City Life

I love the city.  My city probably differs from what most people consider ‘city’.  It has less than a quarter of a million people and has a very small downtown.  I do not live ‘downtown’.  I do not live in a condo or a highrise.  I have an older city lot that I guess may have been the 20’s version of the suburb.  However, as far as this area goes I’m considered ‘in the city’.  I live less than a 15 minute walk from downtown.  I have all amenities within easy reach and my neighbourhood is mature.  Great trees, fantastic park nearby and the provincial legislature is visible from my front garden.  

On the flip side, I work in an area that is not so ‘city’.  Although it is within city limits as much as my area is it is much younger.  The denizens of that area have a much different idea of what a city is than those who live in my neighbourhood*.  It was established in probably the 60’s through 70’s.  It has a very consumeristic bias and is not very pedestrian friendly.  There are no landmark parks or pathways.  The patients I deal with are not the type of people I’d be friends with.  

I find it very striking to see the difference a few blocks can make in the makeup of a community.  By no means am I claiming I have hit up some utopia of social living… I’ve been here less than 3 years and less than a year in the current home.  But I am saying that I feel more at home in my area of the city than I ever would up where I work.  Those who have garages have them in the back lane, not out on the main road.  You can see the people and their front yards instead of an enormous port for people to park their cars in… effectively preventing them from stepping outside at all on their journey to and from work… or walmart.  My area has local shops with independent owners.  CathedralIMG_7237.1Regina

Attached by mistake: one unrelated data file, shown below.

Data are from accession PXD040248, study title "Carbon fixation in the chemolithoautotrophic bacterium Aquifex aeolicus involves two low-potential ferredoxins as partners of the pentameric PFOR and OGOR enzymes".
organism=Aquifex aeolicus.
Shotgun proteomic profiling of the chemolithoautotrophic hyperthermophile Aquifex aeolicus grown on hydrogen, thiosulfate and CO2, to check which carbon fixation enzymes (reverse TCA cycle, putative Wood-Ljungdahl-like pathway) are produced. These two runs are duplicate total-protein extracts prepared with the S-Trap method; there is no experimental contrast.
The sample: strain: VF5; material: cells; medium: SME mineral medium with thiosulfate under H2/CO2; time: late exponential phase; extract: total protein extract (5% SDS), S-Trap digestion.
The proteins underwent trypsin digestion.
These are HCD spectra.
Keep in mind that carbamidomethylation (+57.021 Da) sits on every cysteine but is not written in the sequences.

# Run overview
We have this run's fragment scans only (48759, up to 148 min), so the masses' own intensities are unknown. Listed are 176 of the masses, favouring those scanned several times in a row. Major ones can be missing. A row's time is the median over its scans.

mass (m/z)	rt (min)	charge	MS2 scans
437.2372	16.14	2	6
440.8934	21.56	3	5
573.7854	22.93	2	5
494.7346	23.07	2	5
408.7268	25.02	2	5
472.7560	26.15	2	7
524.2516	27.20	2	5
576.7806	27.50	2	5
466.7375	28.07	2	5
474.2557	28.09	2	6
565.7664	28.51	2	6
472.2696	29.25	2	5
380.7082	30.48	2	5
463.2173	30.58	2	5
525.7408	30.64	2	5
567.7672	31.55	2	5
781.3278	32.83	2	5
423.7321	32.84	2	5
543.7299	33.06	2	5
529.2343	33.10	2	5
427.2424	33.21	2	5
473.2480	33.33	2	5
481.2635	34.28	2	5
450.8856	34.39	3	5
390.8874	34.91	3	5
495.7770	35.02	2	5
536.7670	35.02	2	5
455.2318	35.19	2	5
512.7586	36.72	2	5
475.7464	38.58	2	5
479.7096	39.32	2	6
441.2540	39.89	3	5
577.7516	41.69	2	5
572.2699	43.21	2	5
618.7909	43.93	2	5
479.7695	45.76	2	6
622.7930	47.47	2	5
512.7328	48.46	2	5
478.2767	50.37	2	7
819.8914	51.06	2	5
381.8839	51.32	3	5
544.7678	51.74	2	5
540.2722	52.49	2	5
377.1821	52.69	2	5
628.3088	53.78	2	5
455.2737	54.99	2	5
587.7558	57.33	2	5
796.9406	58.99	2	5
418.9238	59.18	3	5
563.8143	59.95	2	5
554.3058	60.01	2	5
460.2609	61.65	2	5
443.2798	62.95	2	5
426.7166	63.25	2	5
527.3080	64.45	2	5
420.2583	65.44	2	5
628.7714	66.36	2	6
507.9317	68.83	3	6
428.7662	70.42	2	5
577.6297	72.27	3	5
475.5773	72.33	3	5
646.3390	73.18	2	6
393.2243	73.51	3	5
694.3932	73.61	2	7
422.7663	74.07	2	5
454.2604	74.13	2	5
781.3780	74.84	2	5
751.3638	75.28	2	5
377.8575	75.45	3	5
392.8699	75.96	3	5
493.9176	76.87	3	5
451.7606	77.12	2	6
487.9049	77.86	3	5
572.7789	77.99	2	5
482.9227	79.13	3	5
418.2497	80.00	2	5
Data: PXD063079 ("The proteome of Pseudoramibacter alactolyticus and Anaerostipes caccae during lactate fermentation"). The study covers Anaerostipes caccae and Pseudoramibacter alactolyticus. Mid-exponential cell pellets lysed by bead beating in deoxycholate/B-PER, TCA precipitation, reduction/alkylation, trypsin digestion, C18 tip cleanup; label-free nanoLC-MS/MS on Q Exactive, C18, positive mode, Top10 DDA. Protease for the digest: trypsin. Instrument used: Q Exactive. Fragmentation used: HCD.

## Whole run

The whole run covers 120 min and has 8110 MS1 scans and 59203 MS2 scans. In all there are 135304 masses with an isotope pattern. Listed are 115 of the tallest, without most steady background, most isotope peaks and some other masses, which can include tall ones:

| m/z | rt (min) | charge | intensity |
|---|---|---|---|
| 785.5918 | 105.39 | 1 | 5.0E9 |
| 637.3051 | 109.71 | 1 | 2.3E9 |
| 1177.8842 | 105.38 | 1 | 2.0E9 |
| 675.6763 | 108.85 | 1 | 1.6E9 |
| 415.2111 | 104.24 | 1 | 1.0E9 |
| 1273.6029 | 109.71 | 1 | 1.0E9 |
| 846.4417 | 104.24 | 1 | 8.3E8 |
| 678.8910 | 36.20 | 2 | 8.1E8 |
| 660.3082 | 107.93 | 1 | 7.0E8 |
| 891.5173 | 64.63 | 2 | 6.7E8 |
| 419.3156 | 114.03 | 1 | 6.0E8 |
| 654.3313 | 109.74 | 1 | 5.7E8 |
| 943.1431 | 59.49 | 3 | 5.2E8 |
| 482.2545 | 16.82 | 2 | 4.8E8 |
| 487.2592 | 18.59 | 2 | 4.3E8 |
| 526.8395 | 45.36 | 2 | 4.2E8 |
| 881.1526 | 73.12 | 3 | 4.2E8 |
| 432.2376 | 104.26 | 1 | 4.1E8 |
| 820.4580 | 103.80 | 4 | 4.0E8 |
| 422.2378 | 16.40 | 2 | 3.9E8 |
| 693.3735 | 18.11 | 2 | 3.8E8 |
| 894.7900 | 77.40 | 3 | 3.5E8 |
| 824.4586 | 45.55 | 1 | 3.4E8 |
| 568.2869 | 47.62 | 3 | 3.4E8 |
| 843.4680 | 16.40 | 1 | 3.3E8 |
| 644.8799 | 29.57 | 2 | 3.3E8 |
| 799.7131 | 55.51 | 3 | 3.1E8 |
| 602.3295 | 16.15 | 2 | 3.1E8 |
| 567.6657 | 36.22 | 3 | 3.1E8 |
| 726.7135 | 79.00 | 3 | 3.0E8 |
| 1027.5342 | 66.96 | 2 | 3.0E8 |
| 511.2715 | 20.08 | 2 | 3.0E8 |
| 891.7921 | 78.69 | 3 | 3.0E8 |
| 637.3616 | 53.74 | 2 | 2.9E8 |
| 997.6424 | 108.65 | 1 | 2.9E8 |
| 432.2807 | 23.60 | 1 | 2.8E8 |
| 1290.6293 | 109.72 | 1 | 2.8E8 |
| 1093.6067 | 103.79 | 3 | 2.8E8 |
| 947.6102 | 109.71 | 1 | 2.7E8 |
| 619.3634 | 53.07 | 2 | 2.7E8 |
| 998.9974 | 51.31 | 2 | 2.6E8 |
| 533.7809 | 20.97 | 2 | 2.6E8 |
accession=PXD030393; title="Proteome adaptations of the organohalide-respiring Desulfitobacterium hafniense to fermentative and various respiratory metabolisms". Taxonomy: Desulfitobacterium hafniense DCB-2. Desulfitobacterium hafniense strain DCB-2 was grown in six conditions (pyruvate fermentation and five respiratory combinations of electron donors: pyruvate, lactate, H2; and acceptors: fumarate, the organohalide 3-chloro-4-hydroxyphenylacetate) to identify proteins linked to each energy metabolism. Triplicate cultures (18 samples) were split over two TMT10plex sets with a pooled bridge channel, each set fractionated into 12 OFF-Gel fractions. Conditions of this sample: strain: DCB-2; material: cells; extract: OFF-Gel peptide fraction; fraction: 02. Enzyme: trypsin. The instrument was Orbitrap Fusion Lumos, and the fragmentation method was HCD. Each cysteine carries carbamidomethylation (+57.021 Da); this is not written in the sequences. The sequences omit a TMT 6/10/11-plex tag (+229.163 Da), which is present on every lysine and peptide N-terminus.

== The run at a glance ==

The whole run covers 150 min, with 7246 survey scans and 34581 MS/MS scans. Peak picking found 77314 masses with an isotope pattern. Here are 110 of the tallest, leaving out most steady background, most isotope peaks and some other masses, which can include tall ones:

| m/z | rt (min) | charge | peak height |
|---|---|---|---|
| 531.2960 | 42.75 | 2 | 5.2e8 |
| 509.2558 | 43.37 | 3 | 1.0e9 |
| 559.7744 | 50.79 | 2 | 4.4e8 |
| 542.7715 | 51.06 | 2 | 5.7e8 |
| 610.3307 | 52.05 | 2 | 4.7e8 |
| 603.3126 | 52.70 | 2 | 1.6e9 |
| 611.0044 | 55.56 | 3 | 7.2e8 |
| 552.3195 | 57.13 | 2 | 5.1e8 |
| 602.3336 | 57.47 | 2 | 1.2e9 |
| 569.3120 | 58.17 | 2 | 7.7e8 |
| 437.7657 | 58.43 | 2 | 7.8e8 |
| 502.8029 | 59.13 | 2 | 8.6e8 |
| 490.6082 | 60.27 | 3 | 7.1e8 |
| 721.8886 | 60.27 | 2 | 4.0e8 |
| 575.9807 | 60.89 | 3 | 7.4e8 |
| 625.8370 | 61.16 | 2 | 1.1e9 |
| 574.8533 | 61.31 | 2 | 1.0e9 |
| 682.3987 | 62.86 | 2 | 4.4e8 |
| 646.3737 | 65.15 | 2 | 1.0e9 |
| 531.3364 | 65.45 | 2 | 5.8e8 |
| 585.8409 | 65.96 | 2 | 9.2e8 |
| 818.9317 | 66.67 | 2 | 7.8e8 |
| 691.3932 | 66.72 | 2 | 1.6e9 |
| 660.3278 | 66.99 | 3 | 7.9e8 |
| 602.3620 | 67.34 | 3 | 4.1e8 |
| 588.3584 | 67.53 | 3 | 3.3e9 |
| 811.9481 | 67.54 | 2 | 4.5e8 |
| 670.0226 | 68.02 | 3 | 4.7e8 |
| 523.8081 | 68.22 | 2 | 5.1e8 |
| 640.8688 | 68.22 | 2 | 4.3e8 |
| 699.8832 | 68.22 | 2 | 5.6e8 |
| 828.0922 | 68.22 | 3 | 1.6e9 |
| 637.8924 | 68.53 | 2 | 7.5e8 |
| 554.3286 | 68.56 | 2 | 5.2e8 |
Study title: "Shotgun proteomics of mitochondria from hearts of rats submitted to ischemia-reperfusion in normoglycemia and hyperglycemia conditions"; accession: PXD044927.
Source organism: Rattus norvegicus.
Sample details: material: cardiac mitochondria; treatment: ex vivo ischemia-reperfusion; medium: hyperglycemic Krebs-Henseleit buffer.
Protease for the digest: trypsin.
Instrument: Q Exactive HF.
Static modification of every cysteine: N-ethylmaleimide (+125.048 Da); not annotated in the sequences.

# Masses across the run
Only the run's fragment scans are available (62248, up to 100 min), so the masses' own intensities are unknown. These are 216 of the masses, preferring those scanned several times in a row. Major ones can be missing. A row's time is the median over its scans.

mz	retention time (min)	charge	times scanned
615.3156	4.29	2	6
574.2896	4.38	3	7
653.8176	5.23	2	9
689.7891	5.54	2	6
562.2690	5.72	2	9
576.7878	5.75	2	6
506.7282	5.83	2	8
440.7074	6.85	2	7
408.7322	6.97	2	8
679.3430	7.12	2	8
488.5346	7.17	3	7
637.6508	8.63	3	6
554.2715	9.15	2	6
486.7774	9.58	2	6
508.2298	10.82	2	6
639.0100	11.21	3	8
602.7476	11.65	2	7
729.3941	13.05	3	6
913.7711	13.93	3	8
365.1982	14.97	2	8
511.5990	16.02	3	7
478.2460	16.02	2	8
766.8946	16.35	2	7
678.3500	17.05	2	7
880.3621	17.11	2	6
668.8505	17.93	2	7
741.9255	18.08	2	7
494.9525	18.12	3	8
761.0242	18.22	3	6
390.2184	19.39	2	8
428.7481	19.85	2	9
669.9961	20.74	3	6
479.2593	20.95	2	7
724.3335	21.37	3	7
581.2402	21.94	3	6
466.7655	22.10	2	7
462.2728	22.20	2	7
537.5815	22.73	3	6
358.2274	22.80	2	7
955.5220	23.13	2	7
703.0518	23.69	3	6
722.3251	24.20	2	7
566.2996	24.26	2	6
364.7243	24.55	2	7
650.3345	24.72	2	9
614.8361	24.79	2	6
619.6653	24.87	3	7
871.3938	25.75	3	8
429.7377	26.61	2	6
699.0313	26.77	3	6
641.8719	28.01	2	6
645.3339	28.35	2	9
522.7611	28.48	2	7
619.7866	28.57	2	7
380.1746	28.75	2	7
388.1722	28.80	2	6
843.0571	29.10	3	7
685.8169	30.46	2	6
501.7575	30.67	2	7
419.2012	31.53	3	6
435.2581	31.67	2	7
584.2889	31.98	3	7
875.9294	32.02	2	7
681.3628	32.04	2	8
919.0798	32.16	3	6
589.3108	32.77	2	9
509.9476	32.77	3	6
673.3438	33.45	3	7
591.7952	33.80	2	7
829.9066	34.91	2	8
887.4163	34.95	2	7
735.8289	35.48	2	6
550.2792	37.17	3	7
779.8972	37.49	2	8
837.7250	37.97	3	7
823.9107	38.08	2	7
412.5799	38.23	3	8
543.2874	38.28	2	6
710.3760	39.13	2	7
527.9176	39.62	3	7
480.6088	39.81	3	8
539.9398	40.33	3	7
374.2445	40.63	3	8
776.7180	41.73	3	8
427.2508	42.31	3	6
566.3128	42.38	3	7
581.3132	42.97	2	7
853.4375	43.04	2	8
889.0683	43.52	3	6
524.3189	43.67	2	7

I can feel a little more comfortable ripping up my plain grass lawn to plant a hedge, or god forbid… a vegetable garden.  Would I get away this in my area of work? Maybe… but I know the neighbours would hate it.  The girls I work with have grown up in the ‘newer’ areas of the city and constantly make digs at where I live, despite it being one of the most sought after neighbourhoods in the city.  These girls complain about having nowhere to park, feeling claustrophobic with all the elm trees and the ‘tacky’ old houses.  They can’t fathom why someone would want to live in an older home or near the lake which would stink in summer (for those of who know… it doesn’t anymore).  They don’t understand the benefit of having an eclectic neighbourhood where you can walk to where you want to go.  

I love where I live.  This may not be where I’ll be forever, but for now it feels more like home than any place has before.  I feel like I’m able to put down roots and find community here.  I want to nurture this plot of land that I have into something beautiful, not just for resale value but for the mutual benefit for my own sense of being and soul.  The heart of the city is really alive and I love being a part of it.  I feel inspired on my walks just soaking up the heritage and the hard work of those who have been here before me and that of my contemporaries.   I look forward to becoming even more involved with the community.  This is where I live.

One response to this post.

  1. I adore this street scene. And I cannot wait until all the trees in my suburban neighborhood are large and shade the street this way!

    Don’t let people get you down. It’s usually their insecurities about their own lives as well as repressed jealousy that makes them say the things they do!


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